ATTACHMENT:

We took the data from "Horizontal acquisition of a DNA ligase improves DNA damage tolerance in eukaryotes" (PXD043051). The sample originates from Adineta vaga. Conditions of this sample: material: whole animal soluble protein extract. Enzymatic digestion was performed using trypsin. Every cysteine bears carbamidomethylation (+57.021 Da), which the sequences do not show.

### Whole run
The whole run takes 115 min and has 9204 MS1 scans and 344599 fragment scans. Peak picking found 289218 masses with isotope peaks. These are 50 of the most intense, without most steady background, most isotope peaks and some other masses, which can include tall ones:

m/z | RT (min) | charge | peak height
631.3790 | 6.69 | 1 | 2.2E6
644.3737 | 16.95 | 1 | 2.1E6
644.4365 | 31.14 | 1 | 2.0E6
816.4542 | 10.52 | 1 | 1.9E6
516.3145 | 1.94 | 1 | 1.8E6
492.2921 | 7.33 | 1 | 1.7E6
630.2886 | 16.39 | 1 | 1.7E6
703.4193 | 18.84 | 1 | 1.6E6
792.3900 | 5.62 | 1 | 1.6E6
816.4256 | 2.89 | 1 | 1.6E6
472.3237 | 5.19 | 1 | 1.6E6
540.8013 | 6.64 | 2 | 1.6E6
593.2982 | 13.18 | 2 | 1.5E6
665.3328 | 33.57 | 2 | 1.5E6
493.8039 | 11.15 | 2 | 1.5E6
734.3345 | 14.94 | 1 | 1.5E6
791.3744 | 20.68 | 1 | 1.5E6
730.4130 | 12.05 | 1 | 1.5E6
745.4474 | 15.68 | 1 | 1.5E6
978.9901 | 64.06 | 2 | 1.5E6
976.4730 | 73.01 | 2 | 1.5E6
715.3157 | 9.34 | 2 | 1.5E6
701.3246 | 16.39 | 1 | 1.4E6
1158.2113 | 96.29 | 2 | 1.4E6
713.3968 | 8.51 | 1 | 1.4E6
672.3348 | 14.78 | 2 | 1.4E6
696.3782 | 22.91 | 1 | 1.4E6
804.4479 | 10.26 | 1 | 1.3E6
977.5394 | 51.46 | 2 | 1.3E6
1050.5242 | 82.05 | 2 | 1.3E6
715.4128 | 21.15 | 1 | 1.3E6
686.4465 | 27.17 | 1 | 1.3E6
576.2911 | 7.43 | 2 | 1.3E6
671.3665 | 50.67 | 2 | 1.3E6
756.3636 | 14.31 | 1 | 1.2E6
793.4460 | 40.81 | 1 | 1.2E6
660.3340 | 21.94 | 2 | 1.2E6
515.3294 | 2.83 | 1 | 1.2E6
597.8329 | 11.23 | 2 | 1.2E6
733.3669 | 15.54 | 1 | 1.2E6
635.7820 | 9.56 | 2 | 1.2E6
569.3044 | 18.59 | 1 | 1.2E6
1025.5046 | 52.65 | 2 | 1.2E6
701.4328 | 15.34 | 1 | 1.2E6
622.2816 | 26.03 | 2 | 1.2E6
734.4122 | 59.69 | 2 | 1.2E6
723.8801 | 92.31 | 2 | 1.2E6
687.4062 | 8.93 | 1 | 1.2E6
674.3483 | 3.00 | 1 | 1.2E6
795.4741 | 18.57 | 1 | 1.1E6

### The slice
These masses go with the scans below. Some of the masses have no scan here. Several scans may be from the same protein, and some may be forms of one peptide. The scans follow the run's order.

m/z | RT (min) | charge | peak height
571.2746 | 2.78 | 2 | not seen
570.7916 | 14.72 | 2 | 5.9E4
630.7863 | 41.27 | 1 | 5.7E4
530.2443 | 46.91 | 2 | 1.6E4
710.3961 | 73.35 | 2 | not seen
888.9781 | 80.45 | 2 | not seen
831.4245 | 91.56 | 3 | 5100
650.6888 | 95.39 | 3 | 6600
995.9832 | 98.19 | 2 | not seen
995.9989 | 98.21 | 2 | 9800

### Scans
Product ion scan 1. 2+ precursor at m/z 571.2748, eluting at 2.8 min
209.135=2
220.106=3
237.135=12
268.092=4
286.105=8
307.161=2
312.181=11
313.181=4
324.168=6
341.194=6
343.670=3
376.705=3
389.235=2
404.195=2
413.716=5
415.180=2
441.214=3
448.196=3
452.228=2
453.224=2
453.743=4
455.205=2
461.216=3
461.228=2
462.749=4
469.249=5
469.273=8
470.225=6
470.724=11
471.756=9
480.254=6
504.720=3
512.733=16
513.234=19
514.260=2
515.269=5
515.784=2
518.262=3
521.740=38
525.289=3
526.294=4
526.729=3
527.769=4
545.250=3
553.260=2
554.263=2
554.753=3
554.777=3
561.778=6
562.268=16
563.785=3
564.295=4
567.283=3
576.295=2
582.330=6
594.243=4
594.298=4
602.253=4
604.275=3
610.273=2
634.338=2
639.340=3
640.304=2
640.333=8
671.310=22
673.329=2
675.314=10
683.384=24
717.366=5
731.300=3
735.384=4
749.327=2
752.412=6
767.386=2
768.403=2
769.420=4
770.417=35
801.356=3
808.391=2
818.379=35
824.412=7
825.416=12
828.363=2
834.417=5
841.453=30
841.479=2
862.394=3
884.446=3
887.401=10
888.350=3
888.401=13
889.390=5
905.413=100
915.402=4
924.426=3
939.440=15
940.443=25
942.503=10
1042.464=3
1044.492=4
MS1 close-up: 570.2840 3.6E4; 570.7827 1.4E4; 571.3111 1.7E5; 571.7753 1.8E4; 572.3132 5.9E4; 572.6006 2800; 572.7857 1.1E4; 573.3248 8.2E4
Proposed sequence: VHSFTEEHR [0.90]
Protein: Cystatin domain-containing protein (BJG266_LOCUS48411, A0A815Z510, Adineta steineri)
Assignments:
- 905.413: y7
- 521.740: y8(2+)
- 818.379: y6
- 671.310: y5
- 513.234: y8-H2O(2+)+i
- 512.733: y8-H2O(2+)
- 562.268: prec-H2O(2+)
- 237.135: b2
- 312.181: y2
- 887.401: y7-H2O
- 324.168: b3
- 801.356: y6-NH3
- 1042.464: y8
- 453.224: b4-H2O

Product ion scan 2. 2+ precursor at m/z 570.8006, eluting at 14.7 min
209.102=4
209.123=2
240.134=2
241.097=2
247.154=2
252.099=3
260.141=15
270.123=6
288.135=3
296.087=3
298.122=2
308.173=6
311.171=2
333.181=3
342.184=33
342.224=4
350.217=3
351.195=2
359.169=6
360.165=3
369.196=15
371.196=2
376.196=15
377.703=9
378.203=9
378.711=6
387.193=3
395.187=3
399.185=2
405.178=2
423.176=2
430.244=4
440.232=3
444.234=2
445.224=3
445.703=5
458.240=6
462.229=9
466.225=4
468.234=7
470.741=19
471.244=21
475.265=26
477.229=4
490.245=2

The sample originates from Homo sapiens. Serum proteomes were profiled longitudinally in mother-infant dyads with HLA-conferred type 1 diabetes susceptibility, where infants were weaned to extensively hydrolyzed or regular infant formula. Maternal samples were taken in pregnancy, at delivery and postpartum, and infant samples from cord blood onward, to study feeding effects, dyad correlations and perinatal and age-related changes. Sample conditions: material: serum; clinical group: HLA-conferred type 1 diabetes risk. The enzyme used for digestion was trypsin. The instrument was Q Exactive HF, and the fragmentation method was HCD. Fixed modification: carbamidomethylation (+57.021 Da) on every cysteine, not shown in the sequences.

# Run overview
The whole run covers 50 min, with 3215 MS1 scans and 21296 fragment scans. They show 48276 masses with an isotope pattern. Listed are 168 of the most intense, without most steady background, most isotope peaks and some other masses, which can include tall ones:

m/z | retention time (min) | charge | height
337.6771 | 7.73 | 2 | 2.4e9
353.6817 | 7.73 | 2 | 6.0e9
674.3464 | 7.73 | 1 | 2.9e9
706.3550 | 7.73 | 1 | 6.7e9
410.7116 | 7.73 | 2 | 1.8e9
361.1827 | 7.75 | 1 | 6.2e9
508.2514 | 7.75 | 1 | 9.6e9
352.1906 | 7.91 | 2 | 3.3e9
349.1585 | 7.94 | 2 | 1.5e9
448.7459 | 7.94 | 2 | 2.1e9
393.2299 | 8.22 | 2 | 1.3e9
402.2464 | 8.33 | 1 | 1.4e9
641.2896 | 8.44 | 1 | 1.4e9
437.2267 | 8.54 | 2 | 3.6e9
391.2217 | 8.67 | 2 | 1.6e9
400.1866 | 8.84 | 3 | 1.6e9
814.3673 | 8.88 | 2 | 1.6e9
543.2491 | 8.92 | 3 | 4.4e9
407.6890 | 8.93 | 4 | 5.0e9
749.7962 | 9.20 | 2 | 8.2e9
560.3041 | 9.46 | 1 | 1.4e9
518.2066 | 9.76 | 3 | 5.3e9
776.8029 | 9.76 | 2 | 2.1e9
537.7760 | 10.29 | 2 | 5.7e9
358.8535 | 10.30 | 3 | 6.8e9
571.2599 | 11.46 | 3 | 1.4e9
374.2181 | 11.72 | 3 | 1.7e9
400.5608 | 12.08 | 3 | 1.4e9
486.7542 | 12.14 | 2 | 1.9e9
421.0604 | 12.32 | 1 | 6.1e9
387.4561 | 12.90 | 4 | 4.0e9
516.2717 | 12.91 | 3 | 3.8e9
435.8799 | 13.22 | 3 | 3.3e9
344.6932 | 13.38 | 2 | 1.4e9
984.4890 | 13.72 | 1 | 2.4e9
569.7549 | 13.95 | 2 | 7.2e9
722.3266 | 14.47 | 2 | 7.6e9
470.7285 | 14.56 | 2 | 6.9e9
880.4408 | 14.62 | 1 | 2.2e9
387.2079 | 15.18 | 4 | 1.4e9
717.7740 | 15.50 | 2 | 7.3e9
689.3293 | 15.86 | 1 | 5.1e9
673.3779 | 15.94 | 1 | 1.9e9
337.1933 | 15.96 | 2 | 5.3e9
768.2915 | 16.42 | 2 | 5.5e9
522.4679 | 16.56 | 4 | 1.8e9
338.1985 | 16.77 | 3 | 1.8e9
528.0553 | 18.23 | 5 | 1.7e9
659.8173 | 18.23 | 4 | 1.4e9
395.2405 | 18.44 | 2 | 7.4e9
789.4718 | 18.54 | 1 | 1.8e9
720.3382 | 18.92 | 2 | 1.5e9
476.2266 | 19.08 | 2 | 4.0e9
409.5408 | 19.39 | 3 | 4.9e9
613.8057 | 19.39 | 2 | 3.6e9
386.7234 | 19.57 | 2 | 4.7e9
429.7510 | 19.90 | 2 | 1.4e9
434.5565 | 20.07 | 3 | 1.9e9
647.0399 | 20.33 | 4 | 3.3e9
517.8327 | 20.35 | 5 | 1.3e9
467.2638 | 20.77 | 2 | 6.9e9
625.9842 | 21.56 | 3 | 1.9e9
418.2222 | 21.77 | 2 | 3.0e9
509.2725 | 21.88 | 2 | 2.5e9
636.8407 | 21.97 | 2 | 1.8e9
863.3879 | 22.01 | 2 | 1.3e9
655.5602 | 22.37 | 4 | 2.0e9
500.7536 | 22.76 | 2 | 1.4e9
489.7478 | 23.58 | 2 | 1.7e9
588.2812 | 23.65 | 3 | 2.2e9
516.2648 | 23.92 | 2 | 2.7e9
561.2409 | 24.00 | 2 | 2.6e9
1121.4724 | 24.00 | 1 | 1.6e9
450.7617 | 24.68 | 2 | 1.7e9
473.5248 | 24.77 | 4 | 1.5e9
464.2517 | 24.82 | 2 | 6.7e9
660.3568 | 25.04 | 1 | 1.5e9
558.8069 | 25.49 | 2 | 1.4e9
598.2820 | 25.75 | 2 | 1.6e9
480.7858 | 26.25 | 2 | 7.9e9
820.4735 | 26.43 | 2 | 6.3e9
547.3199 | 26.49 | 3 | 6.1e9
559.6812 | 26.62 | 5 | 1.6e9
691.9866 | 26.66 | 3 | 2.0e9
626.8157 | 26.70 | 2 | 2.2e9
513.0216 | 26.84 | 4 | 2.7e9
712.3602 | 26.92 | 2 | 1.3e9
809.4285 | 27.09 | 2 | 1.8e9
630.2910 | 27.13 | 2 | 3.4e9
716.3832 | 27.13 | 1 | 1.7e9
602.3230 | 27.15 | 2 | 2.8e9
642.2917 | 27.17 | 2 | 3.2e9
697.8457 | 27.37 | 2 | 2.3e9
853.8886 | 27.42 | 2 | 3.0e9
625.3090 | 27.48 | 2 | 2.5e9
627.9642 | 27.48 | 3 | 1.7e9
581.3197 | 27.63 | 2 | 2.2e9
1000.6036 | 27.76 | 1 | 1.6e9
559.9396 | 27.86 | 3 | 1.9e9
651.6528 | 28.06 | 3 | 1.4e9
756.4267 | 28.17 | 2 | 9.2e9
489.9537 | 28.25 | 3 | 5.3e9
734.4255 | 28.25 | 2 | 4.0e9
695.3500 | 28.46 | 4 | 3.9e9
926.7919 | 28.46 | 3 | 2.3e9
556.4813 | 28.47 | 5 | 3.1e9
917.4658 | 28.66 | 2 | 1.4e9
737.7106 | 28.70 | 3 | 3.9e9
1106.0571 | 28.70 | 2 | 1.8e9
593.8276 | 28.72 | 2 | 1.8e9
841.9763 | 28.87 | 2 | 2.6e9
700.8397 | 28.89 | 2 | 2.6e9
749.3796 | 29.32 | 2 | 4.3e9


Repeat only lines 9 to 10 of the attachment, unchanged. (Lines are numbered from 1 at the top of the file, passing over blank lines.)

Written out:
516.3145 | 1.94 | 1 | 1.8E6
492.2921 | 7.33 | 1 | 1.7E6